This is the first successful sequencing of virus samples from different countries. This achievement is not only a major step forward for Canada, but for the entire world. Canada has access to a top-notch lab in my city of Winnipeg and some of the best scientists in the world.

Thanks to investments by this Conservative government, Canada is a world leader on pandemic preparedness. Our public health experts remain vigilant to ensure the health and safety of Canadians. The Minister of Health has been clear that we have a plan in place and that we are acting on it.

All Canadians can be proud of the work being done at the National Microbiology Lab. It is a great example of Canada's scientific strength and ingenuity.

Persons with Disabilities
Statements By Members

2:05 p.m.


Michael Savage Dartmouth—Cole Harbour, NS

Mr. Speaker, May is Spinal Cord Injury Awareness Month. A number of parliamentarians are spending the day, except for question period, in wheelchairs due to the leadership of the Canadian Paraplegic Association.

Today alone there will be three new spinal cord injuries in Canada. There are 1,100 per year. The highest incidence is in young men between the ages of 18 and 24 years, but recently there has been an increase in injuries to seniors. This is not an issue of politics but of people.

We need to do more to assume inclusion of employment, of access and of opportunity. People with disabilities have much higher rates of poverty, much higher than should be the case in a country as wealthy as Canada.

It is time for Canada to invest more in improving the lives of Canadians with disabilities. We can do it through investment, we can do it through legislation, but we must do it for individuals to achieve their potential and for Canada to achieve its potential.

I salute the CPA and its work to help Canadians achieve independence and full community participation. Next year is the 65th anniversary of the Canadian Paraplegic Association. Let us have 65 parliamentarians in wheelchairs next year.

Congratulations to the CPA.

Luc Plamondon
Statements By Members

2:05 p.m.


Monique Guay Rivière-du-Nord, QC

Mr. Speaker, today, the Speaker of the National Assembly of Quebec will present lyricist Luc Plamondon with the medal of honour in recognition of the 30th anniversary of the rock opera Starmania. Mr. Plamondon will be joined by artists who have helped make this work famous in Europe and Quebec.

Mr. Plamondon has written a number of well-known works, including Notre Dame de Paris, but Starmania remains a standard against which other rock operas are measured. In addition to making a name for artists such as Bruno Pelletier, Isabelle Boulay and Jean Leloup, the songs in this opera are some of Mr. Plamondon's best-known compositions. Just think of I Would Love to Change the World—The Businessman's Blues, The World is Stone and Les uns contre les autres—You Have to Learn to Live Alone.

Mr. Plamondon, the brother of the dean of this House, is a prolific artist who has certainly played a major role in musical history, not only in Quebec, but throughout the French-speaking world.

That is why my Bloc Québécois colleagues and I also want to pay tribute to Luc Plamondon.

Long live Starmania!

Statements By Members

2:05 p.m.


Irwin Cotler Mount Royal, QC

Mr. Speaker, former U.S. first lady Rosalynn Carter once said that there are only four kinds of people in the world: those who have been caregivers, those who are caregivers, those who will be caregivers, and those who will need caregivers.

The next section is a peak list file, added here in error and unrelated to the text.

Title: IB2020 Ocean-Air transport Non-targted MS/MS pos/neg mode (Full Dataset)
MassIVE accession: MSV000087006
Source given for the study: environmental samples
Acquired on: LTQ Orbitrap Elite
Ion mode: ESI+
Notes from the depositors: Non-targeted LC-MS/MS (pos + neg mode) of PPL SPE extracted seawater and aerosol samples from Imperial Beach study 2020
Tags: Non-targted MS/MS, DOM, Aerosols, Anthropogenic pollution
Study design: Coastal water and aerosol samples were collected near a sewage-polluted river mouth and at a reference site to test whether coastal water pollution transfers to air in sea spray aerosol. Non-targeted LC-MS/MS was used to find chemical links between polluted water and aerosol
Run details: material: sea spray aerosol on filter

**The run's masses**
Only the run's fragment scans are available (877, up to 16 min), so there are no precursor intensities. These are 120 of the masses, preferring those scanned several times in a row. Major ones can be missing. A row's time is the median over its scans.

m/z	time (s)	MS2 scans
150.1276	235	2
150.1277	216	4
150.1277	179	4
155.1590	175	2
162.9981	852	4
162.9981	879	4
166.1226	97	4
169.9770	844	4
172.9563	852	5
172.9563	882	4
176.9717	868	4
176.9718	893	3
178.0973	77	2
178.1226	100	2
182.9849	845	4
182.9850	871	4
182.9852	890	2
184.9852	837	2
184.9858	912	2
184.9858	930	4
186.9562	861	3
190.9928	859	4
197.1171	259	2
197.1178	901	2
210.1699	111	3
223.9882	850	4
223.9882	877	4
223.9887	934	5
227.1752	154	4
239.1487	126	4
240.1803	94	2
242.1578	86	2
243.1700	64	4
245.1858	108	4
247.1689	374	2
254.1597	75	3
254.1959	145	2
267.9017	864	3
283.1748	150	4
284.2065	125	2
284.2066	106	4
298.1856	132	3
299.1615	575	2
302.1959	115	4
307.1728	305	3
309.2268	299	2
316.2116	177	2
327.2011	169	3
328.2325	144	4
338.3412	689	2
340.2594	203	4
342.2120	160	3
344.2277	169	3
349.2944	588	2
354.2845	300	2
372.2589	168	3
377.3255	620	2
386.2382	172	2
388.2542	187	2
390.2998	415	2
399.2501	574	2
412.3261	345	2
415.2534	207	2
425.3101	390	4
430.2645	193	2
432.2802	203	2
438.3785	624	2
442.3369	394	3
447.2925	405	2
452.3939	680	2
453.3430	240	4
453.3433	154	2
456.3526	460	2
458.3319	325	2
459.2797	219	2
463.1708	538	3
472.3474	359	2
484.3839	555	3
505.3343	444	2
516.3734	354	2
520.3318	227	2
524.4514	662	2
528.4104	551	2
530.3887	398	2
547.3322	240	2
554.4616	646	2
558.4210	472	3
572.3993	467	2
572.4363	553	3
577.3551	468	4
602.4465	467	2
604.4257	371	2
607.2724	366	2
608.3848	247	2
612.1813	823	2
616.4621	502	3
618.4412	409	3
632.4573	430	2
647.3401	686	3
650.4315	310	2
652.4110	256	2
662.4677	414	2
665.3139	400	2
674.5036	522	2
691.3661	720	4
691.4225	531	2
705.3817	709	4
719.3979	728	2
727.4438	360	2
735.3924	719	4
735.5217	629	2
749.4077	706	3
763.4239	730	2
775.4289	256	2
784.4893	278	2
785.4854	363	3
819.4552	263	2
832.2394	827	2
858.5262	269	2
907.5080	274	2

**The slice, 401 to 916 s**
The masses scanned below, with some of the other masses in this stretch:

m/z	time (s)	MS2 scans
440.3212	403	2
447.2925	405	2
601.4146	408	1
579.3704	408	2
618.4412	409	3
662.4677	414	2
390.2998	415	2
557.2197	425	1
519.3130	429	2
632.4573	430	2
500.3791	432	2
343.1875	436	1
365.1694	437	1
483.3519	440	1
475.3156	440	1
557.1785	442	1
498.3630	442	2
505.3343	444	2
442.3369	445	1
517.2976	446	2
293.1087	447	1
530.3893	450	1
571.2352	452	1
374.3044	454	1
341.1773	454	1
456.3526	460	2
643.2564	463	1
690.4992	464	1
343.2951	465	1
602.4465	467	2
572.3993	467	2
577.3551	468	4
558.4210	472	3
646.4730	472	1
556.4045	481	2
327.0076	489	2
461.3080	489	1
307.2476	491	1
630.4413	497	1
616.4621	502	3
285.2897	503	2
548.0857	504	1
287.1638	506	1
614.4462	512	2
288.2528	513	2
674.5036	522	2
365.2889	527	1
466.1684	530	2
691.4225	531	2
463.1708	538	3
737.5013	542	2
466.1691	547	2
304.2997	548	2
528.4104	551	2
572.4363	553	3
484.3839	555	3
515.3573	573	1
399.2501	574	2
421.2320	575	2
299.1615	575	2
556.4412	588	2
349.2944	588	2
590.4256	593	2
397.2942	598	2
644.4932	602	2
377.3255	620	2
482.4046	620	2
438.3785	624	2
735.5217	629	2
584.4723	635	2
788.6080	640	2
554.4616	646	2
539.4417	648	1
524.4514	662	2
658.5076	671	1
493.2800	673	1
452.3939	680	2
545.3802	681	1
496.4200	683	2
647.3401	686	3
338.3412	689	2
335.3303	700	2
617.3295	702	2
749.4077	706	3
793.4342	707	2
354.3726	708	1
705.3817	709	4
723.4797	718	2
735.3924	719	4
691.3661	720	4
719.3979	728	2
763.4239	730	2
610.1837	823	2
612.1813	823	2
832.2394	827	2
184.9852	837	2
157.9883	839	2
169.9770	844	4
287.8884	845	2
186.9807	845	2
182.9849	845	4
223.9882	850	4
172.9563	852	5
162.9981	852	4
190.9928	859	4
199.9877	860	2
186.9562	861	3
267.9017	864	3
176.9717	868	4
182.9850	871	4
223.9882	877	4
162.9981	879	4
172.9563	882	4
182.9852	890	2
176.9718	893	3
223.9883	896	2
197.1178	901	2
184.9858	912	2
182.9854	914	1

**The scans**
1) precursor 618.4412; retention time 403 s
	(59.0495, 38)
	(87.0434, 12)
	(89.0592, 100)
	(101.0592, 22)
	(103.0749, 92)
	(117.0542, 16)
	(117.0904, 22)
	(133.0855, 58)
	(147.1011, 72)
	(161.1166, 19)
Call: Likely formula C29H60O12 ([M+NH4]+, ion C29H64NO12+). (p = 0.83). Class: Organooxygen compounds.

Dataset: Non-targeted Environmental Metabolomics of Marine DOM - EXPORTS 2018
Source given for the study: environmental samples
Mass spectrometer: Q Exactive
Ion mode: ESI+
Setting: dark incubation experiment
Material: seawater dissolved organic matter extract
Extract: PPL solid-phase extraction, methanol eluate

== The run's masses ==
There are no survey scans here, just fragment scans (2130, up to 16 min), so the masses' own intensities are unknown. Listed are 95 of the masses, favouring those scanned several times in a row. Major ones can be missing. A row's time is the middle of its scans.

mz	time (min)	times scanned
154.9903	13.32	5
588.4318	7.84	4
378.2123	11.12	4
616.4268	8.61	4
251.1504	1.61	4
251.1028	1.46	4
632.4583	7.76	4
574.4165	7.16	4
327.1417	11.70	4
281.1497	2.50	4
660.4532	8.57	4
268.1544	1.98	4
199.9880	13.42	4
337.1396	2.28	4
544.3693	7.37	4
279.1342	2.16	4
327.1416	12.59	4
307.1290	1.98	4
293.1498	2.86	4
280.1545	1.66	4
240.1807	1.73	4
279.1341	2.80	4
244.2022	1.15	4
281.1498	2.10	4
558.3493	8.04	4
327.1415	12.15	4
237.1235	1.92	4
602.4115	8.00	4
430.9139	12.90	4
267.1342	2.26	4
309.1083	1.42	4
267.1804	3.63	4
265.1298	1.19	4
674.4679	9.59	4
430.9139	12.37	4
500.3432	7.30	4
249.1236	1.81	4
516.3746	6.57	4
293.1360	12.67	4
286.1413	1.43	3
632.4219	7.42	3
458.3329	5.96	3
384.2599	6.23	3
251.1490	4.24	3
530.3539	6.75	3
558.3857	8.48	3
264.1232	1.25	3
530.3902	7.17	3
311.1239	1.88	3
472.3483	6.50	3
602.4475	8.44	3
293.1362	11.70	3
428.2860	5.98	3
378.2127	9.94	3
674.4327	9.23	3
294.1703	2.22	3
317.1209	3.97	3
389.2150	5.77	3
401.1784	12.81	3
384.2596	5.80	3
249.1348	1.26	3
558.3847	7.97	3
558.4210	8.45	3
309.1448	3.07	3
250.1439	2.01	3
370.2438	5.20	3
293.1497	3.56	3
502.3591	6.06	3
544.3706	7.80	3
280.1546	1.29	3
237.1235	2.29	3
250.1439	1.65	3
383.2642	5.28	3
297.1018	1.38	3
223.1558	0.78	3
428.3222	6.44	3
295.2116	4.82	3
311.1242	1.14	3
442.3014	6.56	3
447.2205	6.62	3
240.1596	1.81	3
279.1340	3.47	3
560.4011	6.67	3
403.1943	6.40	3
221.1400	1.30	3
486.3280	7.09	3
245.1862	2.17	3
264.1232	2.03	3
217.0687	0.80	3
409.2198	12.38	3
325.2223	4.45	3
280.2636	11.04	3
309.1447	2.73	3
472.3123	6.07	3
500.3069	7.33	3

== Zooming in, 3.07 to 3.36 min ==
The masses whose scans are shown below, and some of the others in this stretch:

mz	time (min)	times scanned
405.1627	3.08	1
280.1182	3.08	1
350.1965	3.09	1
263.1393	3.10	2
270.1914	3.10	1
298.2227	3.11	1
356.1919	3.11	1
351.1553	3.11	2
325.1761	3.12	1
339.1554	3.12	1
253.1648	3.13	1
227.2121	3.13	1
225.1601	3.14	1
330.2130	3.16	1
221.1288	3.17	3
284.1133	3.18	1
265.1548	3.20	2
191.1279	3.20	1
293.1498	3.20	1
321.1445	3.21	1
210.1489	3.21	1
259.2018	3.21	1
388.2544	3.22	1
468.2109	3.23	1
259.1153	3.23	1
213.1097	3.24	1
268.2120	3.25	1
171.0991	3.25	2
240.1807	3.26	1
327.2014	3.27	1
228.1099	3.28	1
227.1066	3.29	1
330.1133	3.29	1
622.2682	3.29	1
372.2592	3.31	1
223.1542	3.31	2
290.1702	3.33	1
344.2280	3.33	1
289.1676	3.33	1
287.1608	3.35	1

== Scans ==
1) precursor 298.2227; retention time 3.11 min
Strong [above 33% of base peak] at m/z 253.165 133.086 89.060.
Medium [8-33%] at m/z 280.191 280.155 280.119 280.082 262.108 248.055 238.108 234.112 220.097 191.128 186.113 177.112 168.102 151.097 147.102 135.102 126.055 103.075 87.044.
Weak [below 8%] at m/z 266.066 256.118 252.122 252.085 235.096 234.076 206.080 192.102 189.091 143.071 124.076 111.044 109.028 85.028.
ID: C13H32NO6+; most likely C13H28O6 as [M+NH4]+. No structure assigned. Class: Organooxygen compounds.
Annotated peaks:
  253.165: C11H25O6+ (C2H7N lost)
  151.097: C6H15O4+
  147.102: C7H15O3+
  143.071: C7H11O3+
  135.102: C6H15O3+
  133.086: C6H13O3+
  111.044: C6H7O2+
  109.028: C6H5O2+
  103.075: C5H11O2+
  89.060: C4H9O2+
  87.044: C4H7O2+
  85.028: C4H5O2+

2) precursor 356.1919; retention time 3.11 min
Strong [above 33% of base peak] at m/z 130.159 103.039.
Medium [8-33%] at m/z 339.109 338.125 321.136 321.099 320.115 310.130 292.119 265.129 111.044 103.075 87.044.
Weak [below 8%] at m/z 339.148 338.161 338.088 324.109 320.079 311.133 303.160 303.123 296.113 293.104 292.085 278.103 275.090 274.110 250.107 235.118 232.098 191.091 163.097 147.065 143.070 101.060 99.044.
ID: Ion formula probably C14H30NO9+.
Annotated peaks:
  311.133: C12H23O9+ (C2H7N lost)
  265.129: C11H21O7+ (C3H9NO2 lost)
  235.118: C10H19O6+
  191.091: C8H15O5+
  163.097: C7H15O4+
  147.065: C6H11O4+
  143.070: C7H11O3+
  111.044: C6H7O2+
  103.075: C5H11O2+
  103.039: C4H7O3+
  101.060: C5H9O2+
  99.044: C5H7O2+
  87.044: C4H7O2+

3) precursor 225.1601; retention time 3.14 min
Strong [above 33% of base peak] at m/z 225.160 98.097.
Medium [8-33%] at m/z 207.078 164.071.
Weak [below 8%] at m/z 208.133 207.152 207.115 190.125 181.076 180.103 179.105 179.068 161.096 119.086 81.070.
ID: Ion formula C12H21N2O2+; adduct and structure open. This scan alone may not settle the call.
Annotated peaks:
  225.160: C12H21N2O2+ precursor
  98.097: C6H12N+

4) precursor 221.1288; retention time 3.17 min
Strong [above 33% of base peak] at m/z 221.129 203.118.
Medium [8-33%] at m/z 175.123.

Today the Canadian Caregiver Coalition, a diverse group of dedicated individuals and organizations, hosted a parliamentary luncheon to recognize and respect the enormous and indispensable contribution of some four million caregivers across this country, joined by the Canadian Cancer Society, which counts many caregivers among its membership.

Providing care and assistance to family members of all ages, caregivers are both the invisible yet indispensable backbone of the health care and long-term care system, contributing an estimated $25 billion worth of unpaid care each year.

With an increasingly aging population whose baby boomers have now turned 60, the role of family caregivers in this country has become increasingly vital. Today, on behalf of all parliamentarians, I say to caregivers that they are the true heroes of our society. They are the soul of our health care system. We celebrate them. We salute them and we thank them.

Foreign Affairs
Statements By Members

2:05 p.m.


Laurie Hawn Edmonton Centre, AB

Mr. Speaker, recently the Russian government expelled two Canadian diplomats. What is unfortunate about this is the Liberal Party's foreign affairs critic showed no outrage or concern that the Russians had arbitrarily expelled two Canadian diplomats. Rather, he said that Canada was being too aggressive with Russia.

The Conservative government is standing up for Canadian sovereignty and the national interest. While the Liberals did nothing to protect our sovereignty in the north, this government is taking real action. Do the Liberals really believe they should be siding with the Russians and against Canada on these important issues?

While the Liberal leader muses about international public parks for the Arctic, we are investing in icebreakers, Arctic patrol ships, research stations and Arctic training centres for the Canadian Forces. We are not afraid to stand up and defend Canadian interests, be it against Russia or any other country. We hope the Liberal Party will do the same, rather than adopting a blame Canada attitude.

Instead of siding with the Russians, why does the Liberal leader not side with Canadians and drop his plan to raise taxes?